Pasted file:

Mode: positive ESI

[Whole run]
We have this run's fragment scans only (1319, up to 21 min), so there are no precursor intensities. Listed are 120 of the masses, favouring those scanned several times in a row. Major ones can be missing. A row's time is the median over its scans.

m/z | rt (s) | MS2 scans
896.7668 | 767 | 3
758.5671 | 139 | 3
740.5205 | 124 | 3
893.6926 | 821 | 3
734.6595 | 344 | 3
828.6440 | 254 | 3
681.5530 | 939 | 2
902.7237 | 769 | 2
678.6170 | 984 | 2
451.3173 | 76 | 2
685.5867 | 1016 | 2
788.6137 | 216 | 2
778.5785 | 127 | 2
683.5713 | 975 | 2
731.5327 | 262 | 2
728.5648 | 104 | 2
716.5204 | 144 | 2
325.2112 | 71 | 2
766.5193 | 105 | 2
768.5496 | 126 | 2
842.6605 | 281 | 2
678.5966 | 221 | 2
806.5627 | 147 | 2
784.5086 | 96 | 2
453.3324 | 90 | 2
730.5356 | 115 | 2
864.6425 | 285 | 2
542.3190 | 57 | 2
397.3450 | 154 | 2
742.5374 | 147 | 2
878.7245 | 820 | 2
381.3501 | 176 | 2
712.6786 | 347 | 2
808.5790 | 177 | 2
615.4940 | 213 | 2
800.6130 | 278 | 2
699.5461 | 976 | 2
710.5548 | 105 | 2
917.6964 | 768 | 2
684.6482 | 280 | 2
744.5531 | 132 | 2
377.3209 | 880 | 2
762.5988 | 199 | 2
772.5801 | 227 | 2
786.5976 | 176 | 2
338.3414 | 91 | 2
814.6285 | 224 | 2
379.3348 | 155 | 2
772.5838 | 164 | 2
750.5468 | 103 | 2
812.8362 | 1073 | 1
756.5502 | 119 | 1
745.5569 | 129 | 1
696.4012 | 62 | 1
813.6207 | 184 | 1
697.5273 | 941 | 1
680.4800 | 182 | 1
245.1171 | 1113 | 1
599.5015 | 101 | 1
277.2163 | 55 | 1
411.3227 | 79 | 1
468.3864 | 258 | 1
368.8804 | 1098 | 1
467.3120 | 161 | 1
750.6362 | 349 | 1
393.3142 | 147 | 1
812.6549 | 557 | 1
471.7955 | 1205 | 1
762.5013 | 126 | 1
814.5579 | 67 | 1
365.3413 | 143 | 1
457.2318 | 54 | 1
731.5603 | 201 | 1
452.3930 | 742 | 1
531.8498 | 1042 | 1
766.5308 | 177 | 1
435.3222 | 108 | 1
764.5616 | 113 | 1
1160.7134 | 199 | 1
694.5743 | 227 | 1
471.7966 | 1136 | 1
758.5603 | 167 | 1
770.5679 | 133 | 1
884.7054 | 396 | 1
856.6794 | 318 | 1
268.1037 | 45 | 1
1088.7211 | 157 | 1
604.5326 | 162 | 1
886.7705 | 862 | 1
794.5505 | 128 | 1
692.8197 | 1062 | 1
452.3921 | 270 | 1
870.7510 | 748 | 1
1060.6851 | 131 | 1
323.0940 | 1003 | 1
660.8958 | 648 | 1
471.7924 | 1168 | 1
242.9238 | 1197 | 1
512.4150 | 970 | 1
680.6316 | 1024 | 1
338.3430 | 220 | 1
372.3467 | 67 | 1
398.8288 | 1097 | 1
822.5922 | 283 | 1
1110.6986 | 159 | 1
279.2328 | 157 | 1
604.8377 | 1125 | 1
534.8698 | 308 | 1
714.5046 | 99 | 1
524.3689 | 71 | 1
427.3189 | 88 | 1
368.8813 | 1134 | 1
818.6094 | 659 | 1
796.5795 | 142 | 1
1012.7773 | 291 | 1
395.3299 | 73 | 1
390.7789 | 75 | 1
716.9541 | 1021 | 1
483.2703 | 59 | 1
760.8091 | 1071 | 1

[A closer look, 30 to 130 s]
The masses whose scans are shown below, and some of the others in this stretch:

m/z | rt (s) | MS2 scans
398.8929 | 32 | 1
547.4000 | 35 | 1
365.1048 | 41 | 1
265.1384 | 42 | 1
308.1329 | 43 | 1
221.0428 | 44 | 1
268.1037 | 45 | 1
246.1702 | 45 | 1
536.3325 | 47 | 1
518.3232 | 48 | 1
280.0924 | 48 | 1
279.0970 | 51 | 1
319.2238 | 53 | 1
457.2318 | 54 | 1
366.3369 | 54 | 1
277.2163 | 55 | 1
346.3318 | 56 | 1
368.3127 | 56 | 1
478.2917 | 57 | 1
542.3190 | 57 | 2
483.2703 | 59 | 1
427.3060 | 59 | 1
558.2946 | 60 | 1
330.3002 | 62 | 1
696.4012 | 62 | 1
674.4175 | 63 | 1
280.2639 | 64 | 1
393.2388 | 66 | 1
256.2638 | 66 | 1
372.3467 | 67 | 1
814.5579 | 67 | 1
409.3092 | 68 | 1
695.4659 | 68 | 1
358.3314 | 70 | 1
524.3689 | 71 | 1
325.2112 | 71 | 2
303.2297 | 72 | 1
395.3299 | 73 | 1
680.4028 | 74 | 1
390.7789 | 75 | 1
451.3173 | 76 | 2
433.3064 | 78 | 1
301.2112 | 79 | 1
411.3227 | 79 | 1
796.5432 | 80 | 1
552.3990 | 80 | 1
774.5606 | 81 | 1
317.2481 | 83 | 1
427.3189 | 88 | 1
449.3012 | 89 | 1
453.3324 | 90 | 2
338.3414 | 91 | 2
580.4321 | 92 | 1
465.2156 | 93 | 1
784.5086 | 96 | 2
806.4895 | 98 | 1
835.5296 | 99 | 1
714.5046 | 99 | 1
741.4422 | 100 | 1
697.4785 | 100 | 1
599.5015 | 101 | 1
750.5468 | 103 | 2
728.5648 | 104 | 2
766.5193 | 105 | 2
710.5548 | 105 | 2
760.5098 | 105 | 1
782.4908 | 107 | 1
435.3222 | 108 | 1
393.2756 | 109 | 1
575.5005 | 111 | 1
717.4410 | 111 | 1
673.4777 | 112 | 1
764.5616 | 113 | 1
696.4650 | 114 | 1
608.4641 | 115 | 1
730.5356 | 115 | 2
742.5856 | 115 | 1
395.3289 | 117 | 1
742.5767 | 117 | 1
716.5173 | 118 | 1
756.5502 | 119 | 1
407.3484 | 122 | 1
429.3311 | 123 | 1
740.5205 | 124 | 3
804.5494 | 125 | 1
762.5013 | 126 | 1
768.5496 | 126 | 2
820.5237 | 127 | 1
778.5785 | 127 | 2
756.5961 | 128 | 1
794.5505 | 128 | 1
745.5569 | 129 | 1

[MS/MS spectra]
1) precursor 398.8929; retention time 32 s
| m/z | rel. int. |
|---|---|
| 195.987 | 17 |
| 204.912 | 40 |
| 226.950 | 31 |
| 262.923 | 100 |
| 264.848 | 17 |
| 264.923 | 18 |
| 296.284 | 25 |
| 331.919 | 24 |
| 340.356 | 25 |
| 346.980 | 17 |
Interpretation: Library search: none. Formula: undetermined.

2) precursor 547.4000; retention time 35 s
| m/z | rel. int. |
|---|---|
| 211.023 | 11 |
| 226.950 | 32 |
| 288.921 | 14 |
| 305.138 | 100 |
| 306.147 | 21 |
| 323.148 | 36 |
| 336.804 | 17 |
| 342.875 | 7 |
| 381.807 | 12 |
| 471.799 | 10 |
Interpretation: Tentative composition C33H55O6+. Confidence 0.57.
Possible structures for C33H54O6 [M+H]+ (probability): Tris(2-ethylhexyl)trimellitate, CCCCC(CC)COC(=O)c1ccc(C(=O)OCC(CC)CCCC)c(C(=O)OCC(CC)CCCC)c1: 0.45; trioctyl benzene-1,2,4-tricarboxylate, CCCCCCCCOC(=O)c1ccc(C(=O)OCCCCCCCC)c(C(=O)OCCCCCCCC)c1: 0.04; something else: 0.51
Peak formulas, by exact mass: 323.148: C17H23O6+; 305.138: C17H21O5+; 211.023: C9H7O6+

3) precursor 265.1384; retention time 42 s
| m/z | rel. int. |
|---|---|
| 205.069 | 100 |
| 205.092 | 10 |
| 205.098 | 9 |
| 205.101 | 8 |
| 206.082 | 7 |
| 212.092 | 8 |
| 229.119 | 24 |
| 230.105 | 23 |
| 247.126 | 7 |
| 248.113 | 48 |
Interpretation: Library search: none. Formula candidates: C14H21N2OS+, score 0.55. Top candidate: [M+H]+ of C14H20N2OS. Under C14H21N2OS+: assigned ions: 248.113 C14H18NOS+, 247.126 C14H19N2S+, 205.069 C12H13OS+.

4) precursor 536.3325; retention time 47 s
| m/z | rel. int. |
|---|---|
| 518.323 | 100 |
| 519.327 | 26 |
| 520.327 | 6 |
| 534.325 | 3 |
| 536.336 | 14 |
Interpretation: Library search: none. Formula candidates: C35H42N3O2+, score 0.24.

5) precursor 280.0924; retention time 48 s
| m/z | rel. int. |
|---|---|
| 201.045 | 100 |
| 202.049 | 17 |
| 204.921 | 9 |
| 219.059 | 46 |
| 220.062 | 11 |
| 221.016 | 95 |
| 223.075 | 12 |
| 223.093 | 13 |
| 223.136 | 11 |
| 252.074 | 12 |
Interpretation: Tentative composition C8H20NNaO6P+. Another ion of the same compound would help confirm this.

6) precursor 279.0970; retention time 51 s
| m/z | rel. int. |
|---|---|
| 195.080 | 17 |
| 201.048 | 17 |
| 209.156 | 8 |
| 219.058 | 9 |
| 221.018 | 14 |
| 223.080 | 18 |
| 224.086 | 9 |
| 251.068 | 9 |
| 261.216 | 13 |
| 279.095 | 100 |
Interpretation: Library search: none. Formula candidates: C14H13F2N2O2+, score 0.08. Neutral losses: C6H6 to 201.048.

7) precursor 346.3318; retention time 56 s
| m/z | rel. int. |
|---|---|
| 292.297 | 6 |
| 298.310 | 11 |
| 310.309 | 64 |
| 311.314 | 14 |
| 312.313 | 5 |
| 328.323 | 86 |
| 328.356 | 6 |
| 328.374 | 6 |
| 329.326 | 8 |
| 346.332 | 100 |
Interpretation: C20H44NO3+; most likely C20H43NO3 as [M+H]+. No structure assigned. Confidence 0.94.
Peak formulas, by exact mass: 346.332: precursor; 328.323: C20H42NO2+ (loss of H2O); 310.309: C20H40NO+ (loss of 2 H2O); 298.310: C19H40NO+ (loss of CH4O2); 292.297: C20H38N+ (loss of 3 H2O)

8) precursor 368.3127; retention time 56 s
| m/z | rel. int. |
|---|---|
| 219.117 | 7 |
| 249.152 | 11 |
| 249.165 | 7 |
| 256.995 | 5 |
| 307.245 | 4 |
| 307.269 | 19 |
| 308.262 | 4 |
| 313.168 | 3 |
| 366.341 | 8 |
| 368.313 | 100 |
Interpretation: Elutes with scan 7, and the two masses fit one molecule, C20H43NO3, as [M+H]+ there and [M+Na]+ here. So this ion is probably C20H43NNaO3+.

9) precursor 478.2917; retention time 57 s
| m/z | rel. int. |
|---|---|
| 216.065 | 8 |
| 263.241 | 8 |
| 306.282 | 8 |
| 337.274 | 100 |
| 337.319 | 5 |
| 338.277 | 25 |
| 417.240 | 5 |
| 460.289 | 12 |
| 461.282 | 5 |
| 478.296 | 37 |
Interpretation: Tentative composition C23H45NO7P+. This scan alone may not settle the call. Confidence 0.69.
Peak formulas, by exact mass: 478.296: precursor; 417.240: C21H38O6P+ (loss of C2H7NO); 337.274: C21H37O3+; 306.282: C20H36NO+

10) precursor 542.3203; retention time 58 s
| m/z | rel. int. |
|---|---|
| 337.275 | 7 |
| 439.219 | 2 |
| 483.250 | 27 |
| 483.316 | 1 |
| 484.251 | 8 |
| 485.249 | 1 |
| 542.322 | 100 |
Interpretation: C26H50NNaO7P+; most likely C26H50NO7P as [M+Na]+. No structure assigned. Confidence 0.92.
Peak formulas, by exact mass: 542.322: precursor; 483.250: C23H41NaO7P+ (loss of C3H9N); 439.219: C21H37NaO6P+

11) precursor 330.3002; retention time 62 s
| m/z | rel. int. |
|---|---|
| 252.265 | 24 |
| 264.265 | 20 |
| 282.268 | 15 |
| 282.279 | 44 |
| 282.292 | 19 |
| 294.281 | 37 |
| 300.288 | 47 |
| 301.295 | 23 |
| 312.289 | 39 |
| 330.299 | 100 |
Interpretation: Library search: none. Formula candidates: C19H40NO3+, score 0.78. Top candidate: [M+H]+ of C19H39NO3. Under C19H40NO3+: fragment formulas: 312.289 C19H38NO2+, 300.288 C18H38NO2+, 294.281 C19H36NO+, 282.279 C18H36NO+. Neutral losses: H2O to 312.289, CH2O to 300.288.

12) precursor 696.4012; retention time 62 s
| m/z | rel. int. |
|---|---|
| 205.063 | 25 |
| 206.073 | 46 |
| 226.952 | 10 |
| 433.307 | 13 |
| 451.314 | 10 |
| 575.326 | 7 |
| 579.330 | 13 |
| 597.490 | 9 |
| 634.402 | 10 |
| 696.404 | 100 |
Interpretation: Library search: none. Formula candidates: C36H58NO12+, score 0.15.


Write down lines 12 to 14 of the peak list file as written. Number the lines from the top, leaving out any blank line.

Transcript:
902.7237 | 769 | 2
678.6170 | 984 | 2
451.3173 | 76 | 2